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2020 Salary Cap Growth Will Help Dallas Cowboys Spend Big

The and Owner have some big checks to write in the next six to 12 months with , , , , , , , and set to hit . Throw in a name that the Dallas Cowboys could pursue via such as of the and 2020 has the potential to see a lot of money thrown around.

Per Todd Archer of , teams were notified yesterday by the NFL that the 2020 salary cap is expected to increase to anywhere from $196.8 million to $201.2 million. That would be an estimated growth of the of $8 to $13 million from the .

Based on those projections, the Dallas Cowboys are expected to have $82 to $87 million in cap space per Per Over The Cap, the Cowboys are projected to have the fifth most salary cap space in the NFL behind the , , Tampa Bay Buccaneers, and the . Even if the cap grows to the minimum end of the projection, that $8 million difference could effectively be the year one cap hit for any of the long-term deals they expect to sign this .

A lot of where the lands will depend on the revenue brought in by the league in 2019 and could still be affected by a new collective bargaining agreement. The current collective bargaining agreement is set to expire in 2021, but the NFL owners and the NFL Player's Association have already begun talks to reach an agreement on a new with the hopes of avoiding a stoppage in 2021.

Though there has been much gnashing of teeth over the potential extensions of Dak Prescott, Amari Cooper, and Byron Jones, it's evident the Dallas Cowboys will be able to make deals happen for the players they want to keep. With Prescott and Cooper, they've made it quite clear that they want to retain the services of two of their top offensive weapons for the long-term. While they'd like to bring Jones back, it'll likely take the taking a bit of a discount compared to what he could get on the open market in order to stay. A discounted deal for Jones shouldn't be considered out of the question as we saw and Right Tackle take less money in order to stay with the Cowboys.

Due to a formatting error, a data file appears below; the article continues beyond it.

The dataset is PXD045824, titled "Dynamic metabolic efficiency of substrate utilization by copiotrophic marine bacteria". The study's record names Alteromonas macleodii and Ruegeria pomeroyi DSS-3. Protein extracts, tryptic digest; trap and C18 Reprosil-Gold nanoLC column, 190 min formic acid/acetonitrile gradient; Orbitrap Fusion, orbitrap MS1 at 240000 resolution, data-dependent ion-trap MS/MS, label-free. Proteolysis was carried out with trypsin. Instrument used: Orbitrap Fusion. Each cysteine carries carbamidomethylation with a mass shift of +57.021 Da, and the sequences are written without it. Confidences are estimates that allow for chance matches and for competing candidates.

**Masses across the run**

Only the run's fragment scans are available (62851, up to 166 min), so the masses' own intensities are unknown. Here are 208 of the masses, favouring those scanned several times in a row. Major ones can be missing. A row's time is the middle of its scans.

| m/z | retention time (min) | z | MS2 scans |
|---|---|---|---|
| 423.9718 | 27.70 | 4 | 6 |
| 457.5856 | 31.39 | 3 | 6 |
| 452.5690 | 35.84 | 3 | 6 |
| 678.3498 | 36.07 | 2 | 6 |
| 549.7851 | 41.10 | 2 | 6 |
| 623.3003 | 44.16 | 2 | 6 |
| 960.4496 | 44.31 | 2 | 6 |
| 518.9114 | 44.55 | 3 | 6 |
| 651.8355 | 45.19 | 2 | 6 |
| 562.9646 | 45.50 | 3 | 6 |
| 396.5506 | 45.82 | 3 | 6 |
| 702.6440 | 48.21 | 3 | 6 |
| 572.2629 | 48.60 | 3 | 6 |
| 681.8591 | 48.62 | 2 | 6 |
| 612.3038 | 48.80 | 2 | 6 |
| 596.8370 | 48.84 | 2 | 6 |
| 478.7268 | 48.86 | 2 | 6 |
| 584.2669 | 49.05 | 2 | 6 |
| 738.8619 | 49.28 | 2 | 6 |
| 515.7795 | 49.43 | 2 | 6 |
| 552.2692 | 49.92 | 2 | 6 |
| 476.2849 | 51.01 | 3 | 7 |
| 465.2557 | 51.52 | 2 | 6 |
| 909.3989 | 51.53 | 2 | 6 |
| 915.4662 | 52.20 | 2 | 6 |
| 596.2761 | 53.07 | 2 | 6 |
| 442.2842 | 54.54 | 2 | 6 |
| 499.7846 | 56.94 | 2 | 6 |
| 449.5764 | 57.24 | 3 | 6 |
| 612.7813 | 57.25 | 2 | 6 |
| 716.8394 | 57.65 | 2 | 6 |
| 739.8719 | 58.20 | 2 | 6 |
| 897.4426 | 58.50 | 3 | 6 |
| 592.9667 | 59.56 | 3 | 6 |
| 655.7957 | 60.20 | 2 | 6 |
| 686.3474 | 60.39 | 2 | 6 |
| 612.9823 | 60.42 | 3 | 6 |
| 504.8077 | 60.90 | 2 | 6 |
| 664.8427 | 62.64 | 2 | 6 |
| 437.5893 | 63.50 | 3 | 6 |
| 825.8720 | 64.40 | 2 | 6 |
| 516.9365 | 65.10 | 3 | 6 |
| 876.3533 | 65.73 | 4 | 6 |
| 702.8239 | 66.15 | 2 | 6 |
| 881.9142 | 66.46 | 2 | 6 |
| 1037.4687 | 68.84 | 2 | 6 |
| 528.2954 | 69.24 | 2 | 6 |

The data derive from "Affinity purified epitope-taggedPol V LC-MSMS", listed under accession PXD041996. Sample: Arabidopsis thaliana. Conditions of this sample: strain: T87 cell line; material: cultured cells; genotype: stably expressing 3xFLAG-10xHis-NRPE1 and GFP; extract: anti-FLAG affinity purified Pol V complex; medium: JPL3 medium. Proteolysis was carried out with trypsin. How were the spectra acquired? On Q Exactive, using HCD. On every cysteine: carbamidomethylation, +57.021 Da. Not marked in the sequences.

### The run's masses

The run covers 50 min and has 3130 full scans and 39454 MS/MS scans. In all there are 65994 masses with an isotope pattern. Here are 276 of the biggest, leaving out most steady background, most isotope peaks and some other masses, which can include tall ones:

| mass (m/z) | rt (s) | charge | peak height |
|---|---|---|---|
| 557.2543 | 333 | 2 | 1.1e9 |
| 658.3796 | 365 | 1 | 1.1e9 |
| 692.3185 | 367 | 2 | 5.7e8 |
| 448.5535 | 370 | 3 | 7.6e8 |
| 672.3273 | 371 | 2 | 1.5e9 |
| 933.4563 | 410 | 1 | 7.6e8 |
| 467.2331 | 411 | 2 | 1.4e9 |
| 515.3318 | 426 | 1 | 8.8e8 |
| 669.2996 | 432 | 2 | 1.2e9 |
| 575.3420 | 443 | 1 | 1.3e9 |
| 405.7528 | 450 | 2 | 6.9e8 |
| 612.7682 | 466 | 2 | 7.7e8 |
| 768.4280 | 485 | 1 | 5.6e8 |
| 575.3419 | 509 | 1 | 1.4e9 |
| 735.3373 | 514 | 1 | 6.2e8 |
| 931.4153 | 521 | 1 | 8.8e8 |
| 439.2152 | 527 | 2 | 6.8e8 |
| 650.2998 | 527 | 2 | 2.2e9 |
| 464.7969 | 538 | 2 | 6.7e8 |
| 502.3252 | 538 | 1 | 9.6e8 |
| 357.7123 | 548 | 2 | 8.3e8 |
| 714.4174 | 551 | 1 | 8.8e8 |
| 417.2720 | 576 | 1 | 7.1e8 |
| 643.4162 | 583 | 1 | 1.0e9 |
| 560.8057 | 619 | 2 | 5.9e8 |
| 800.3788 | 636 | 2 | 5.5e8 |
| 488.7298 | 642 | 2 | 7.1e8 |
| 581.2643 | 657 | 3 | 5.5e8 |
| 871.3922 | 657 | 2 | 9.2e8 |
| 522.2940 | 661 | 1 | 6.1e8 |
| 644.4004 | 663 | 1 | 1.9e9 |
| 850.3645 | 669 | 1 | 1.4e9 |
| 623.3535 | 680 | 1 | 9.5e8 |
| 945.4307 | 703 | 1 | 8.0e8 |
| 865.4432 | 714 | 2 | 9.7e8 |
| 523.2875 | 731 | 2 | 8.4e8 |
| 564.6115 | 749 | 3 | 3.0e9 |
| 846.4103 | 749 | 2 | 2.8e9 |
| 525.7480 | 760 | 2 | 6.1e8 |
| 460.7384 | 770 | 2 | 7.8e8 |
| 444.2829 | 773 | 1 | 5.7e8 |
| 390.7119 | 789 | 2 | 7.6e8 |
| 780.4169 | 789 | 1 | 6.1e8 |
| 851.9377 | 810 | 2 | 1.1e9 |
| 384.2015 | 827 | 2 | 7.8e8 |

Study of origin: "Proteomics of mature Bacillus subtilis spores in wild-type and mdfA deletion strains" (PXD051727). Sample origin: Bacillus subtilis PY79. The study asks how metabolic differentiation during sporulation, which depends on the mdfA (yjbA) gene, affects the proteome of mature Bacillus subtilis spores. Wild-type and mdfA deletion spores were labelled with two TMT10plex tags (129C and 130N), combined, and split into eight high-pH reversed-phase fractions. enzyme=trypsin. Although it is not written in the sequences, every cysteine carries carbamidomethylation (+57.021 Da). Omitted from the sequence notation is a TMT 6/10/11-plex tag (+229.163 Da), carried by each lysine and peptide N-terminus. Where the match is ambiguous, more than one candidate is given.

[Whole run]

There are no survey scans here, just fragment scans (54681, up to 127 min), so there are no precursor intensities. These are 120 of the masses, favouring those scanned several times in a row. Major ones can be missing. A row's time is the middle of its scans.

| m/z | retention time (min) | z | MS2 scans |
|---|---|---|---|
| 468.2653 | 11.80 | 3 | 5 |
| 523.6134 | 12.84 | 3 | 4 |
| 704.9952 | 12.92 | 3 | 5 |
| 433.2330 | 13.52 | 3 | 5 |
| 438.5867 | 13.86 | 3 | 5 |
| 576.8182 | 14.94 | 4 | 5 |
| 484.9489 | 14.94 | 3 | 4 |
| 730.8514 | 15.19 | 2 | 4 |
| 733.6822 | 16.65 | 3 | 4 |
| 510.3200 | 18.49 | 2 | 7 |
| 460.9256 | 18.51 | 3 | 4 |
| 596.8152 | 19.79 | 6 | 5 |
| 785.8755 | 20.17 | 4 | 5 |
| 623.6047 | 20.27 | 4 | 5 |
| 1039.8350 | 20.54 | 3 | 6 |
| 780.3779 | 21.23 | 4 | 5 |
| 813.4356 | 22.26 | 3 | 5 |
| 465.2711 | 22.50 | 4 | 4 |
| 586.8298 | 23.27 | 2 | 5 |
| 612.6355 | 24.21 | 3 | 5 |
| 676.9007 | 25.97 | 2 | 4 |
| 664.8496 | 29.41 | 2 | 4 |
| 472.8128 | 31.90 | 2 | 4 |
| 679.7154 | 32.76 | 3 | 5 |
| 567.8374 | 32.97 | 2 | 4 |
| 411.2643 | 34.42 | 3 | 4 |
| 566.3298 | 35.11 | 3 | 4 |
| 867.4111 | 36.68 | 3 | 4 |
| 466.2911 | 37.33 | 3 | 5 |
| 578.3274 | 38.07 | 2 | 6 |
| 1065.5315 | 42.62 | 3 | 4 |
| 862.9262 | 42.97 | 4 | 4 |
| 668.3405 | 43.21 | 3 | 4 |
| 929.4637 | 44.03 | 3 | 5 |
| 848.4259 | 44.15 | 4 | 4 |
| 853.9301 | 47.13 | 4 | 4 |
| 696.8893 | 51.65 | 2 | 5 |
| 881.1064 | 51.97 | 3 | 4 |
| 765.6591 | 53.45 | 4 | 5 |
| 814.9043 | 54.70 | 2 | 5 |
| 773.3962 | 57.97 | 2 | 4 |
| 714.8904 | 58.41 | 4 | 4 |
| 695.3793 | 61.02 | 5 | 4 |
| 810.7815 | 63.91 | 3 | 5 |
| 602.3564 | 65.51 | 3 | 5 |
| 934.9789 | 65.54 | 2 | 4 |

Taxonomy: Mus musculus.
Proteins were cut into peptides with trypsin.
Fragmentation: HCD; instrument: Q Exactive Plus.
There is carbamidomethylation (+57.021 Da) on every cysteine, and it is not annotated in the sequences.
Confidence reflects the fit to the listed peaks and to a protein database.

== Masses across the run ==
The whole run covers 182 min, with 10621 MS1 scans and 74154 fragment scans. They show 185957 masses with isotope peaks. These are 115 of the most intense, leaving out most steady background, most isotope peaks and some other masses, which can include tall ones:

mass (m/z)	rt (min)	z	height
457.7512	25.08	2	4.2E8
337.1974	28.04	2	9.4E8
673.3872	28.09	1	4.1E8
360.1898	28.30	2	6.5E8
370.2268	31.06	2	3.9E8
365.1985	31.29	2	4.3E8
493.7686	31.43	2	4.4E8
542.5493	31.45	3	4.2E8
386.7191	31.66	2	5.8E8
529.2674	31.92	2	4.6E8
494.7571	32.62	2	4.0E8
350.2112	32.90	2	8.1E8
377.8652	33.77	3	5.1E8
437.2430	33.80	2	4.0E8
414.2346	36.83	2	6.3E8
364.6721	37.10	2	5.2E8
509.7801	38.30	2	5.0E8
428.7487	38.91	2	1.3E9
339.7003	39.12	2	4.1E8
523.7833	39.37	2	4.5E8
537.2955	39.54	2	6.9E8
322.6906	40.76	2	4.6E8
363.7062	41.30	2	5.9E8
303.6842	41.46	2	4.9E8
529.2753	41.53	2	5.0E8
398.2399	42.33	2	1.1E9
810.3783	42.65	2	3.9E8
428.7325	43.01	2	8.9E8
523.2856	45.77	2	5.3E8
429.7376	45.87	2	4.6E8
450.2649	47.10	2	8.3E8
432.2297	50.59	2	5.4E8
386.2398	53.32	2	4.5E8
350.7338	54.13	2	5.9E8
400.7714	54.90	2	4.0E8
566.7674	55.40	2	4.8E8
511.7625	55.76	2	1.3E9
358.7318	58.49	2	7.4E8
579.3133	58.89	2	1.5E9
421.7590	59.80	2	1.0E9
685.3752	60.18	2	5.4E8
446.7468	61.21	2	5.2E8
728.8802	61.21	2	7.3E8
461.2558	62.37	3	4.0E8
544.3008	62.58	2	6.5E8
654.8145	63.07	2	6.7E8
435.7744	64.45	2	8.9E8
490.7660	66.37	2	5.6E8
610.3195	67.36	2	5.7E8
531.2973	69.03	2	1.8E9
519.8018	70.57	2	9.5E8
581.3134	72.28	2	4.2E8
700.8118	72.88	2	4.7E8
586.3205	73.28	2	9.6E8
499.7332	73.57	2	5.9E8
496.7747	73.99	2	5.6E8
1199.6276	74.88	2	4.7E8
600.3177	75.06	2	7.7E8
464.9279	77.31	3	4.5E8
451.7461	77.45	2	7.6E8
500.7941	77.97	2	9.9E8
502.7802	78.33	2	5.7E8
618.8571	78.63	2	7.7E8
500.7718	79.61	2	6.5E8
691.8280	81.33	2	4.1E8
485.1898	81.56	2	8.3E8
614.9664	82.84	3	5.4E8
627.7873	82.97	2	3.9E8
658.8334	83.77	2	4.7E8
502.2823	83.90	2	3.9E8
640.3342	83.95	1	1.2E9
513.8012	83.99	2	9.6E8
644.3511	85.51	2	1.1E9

Whatever else the decides to do with their own players or in free agency won't be affected much by the salary cap. They'll have enough space to get the deals done with their own players that they want while still having enough to dip their toes into the market.

This offseason should be full of excitement as the Cowboys and several of their stars look to reach agreements on deals that should keep them in Dallas for years to come. Over the years, the salary cap has increased roughly $10 million a year and at the same time, the Dallas Cowboys have grown in their ability to manage the cap with discipline and creativity. With the ability to restructure deals and players, the Cowboys can create even more cap space than what the projected number looks like today.

The Dallas Cowboys have been great managing their salary cap over the last few years, especially as they've drafted well and filled this team with inexpensive depth. This offseason, the Cowboys won't have any limitations to who they want to spend their money on.

John Williams
John Williams
Dallas Cowboys optimist bringing factual, reasonable takes to Cowboys Nation and the NFL Community. I wasn't always a Cowboys fan, but I got here as quick as I could. Make sure you check out the Inside The Cowboys Podcast featuring John Williams and other analysts following America's Team.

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Keith Schoose

Here is an easy way for the Dallas Cowboys to save $5,000,000 in cap space next season while improving the team at the same time:

Cut the slow plodding ineffective Jason Witten.

I know a lot of fans and the incompetent Jason Garrett like Witten, but if you actually watch what he does on the field and honestly assess his performance, it is clear that he is an ineffective football player.

There is absolutely no reason for Witten to ever be on the field in must-pass situations. Yet, there he is, easily covered one on one and putting no pressure on the opposing defense.

Make the Cowboys better.

Fire Garrett
Cut Witten

Keith Schoose

The choice to return should not be up to Jason Witten.

Anyone with any sense who actually watches what he does on the field would agree, he needs to go.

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